In our database, we create a table reporting the historical values of the Tickets Sold + Missed Opportunity metric for every activity we want to forecast. This serves as the training set for our forecast algorithm. With the training data, we can model the time series and produce our forecasts. At GetYourGuide, we use the Prophet forecasting algorithm, which was released by Facebook in 2017. While the details of the model are out of scope, the algorithm is essentially an additive regression model composed of the following elements:
User-inputted seasonality components modeled with Fourier series (daily, weekly, monthly, yearly)
Other additional user-provided regressor
When we started the project, we tried other methods like ARIMA and ETS, but Prophet outperformed the other methods, was easy to use, and was scalable. An important parameter of Prophet is growth, which models the trend either as piecewise linear or as a logistic growth curve. When using the piecewise linear setting, Prophet has a powerful automatic process to detect changes in trends, but, at times, this method can also lead to overfitting the train set. On the contrary, the logistic growth has no change-points and, hence, tends to have less risk of overfitting.
At GetYourGuide, we use the cross-validation for time series method to select which parameter to use for our forecasts. This method produces several forecasts using first an initial portion of a training set and then expanding that set at each forecast iteration. By producing forecasts with a subset of the full training set, we can compute the forecast error on the validation data. Below is a typical plot I look at when choosing if a linear or logistic parameter fits the data best. The box plots represent the distribution of the error on the forecasted set at each forecast iteration for the linear and logistic parameter. In this example, we can see how the model performs similarly in the two cases, making the choice less relevant. In the plot, we can also observe how the forecast improves by expanding the training set available, passing by significant under-forecasts in the first iterations to less-significant over-forecasts in the last iterations. However, the tendency to over-forecast is still strong in this case, hence the model can be improved. The general goal here is to have the errors close and centered at 0.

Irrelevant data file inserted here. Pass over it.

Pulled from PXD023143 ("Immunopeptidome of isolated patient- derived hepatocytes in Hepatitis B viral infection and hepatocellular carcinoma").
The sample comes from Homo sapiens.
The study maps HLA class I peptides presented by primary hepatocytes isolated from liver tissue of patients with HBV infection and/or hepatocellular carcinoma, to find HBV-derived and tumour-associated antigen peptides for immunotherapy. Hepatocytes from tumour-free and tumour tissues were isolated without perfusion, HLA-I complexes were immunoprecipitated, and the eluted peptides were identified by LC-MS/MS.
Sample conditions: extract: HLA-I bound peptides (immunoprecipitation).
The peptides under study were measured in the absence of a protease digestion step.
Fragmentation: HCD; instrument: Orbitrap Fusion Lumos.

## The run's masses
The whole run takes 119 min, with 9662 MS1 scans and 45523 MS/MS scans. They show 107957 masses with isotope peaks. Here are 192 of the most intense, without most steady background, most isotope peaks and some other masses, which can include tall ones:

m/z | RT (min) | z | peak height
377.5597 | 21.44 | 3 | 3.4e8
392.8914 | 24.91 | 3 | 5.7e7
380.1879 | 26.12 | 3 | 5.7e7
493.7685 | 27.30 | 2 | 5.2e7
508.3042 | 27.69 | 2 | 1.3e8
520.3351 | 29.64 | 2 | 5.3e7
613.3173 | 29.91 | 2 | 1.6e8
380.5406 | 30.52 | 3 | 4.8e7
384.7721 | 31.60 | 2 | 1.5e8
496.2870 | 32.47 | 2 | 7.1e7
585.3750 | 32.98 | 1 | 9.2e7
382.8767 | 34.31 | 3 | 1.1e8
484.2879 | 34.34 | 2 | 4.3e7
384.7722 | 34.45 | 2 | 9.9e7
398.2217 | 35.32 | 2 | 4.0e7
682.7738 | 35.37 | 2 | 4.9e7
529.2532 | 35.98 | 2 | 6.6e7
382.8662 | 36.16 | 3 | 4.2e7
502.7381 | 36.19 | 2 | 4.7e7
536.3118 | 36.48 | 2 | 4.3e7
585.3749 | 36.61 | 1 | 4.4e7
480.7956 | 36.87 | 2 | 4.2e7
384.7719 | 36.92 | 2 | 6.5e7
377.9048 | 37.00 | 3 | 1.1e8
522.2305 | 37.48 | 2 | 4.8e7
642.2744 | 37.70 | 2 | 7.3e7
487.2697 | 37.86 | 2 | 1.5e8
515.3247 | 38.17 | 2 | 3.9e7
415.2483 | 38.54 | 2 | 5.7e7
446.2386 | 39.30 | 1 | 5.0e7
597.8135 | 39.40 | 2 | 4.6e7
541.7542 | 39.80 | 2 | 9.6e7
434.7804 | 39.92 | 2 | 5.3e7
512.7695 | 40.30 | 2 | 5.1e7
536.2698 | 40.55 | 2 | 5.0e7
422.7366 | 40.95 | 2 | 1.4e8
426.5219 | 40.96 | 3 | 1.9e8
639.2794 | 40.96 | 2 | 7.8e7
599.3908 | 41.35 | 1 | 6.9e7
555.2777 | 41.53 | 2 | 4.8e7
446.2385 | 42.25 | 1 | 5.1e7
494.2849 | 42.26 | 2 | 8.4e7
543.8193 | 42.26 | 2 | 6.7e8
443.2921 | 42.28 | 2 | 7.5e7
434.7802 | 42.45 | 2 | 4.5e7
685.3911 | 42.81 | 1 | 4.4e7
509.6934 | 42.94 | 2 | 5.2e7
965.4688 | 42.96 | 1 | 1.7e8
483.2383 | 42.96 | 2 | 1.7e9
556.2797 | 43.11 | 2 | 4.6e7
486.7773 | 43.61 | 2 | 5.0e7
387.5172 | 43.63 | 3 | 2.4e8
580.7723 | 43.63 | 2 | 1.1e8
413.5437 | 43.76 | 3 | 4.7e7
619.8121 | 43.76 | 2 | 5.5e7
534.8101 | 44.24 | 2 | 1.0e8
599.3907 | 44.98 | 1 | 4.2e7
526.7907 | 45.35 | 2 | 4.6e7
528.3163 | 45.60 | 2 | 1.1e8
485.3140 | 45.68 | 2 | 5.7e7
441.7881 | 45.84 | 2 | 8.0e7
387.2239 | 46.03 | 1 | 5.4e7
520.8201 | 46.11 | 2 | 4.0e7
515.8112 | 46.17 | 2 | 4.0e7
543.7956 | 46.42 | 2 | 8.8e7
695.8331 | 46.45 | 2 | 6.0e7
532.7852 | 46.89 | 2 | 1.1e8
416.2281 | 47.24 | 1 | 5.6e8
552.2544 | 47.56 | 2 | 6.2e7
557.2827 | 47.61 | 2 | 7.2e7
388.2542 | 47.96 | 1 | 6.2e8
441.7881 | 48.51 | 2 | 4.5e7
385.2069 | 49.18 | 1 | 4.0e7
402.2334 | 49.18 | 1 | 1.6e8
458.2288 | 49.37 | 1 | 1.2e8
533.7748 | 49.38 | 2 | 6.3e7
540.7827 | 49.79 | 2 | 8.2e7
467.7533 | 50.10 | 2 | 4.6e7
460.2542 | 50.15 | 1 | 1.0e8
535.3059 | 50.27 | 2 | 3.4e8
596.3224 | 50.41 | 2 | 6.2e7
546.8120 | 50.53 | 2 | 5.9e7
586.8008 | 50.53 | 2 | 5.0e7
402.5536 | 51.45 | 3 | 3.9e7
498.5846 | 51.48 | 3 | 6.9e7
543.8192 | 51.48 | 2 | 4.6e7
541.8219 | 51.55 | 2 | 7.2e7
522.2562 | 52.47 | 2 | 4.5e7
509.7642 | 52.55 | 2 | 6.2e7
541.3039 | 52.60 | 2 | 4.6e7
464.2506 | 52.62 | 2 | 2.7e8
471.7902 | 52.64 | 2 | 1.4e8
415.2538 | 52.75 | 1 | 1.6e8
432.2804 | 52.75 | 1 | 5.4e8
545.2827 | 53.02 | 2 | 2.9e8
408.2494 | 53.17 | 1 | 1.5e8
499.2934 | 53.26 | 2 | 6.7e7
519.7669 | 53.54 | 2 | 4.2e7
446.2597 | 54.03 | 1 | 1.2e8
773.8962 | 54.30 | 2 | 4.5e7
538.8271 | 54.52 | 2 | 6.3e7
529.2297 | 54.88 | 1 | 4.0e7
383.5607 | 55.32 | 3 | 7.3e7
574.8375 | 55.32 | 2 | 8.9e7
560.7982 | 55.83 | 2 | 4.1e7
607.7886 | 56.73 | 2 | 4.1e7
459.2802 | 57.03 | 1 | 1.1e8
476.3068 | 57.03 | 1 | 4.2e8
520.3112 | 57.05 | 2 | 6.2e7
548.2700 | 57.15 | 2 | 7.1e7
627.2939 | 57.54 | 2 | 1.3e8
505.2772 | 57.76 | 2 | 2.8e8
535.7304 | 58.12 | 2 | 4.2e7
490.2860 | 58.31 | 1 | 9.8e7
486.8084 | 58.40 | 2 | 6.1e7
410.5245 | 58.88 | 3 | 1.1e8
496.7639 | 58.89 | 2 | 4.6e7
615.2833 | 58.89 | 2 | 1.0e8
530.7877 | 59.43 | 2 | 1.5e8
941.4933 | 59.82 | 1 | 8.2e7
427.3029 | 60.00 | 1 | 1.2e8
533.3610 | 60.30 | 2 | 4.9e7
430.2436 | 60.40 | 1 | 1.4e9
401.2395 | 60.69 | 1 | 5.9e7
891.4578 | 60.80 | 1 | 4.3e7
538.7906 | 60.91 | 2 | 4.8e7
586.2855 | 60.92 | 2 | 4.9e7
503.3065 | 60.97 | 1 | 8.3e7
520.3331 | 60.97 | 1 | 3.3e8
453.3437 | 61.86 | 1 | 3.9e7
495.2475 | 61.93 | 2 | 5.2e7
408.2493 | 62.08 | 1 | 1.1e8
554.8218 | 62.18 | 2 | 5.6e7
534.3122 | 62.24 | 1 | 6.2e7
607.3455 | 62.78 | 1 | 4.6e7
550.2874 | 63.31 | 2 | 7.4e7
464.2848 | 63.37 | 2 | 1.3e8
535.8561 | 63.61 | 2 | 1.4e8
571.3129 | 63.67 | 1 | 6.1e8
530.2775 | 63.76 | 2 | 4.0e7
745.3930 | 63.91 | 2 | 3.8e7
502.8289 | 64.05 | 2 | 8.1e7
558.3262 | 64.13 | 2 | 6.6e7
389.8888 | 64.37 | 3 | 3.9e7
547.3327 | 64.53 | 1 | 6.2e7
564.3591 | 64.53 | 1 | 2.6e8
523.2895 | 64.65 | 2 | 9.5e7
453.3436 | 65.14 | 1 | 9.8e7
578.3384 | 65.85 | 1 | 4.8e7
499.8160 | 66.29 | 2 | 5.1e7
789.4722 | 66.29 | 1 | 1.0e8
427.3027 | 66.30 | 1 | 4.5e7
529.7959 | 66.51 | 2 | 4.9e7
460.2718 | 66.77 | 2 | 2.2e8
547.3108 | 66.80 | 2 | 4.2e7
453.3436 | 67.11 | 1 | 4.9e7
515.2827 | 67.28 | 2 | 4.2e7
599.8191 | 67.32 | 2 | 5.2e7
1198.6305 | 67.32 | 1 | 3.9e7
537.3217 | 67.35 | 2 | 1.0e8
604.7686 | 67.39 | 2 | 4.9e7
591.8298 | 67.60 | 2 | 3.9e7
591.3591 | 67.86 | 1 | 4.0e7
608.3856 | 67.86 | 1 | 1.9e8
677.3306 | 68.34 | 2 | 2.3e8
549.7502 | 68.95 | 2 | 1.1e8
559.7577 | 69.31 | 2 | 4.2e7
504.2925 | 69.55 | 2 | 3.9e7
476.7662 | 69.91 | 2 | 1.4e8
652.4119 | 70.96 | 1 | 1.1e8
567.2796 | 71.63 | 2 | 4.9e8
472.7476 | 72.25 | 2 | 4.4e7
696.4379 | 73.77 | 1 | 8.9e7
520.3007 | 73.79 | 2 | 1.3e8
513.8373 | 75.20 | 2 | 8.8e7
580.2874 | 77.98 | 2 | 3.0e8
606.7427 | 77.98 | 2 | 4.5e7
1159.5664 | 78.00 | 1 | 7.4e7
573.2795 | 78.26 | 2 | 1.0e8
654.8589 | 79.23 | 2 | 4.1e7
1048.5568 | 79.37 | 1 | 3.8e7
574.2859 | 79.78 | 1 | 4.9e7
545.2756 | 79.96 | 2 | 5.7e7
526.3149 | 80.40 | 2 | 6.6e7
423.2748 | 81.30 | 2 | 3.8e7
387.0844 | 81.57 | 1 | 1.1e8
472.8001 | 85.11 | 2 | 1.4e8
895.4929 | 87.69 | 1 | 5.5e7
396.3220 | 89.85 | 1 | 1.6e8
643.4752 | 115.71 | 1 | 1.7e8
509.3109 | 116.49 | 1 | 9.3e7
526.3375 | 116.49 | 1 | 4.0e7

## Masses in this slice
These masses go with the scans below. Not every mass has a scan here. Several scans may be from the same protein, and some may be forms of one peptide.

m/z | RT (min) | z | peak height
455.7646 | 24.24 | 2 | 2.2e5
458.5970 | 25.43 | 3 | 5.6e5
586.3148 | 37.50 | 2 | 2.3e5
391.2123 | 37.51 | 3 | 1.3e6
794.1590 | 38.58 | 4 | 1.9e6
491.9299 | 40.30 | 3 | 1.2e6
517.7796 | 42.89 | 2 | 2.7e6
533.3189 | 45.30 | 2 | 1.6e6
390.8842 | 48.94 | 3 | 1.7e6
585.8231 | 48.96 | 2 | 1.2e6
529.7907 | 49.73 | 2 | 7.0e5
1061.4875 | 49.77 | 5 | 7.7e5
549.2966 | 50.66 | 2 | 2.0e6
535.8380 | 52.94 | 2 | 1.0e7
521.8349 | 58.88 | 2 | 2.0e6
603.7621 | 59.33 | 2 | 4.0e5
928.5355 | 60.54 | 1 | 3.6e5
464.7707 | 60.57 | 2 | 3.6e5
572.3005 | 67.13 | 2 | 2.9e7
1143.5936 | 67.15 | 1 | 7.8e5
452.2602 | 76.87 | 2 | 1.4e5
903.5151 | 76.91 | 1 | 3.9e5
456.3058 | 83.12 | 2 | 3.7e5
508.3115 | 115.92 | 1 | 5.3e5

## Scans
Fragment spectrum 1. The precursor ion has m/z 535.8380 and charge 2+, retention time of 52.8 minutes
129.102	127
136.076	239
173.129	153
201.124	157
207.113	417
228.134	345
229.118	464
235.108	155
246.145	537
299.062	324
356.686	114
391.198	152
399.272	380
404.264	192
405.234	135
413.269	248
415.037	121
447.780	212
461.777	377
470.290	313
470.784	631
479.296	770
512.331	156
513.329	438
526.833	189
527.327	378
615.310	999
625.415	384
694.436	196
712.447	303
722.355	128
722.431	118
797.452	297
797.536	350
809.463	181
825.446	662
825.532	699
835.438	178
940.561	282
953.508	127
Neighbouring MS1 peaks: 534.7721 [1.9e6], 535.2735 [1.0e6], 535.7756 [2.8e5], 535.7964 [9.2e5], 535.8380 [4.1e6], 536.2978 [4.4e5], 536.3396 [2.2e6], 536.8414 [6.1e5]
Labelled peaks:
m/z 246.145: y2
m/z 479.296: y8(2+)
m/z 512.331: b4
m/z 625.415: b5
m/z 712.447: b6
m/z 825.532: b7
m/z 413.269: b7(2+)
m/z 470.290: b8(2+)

When forecasting the demand for travel activities, holidays are, of course, crucial. Demand has strong spikes around international holidays such as Easter and New Years Eve. Regional holidays such as German Unity Day can also have a drastic impact on demand. Therefore, we include all national holidays for our top source and destination markets as dummy predictors. The impact of each holiday on ticket demand depends a lot on the relevancy of each holiday to the different products. For instance, German Unity Day will affect ticket sales for the Berlin TV Tower more than it will affect the sales of a guided tour at the Sydney Opera House. To model this interaction we include a prior scale to the holidays dependent on the importance of the source market for a destination; this smooths the effect for less relevant holidays and avoids overfitting problems. Below is a sample output of the Prophet model with trend, holidays, and weekly and yearly seasonality components.
Generating the forecasts
Once the model is ready and the cross validated outcome is satisfying, we produce and store the forecast of the daily future ticket demand for each activity and the confidence interval in the database. This triggers the update of a dedicated forecasting report in Looker used by the Sales and Connectivity Team to plan their execution. Below is a sample of how the data for an activity would look in the report.
As I mentioned previously, working on this project has been incredibly worthwhile because of both its technical challenges and the impact it has had on the teams. I learned a lot and look forward to what more I can learn working on this topic in the future.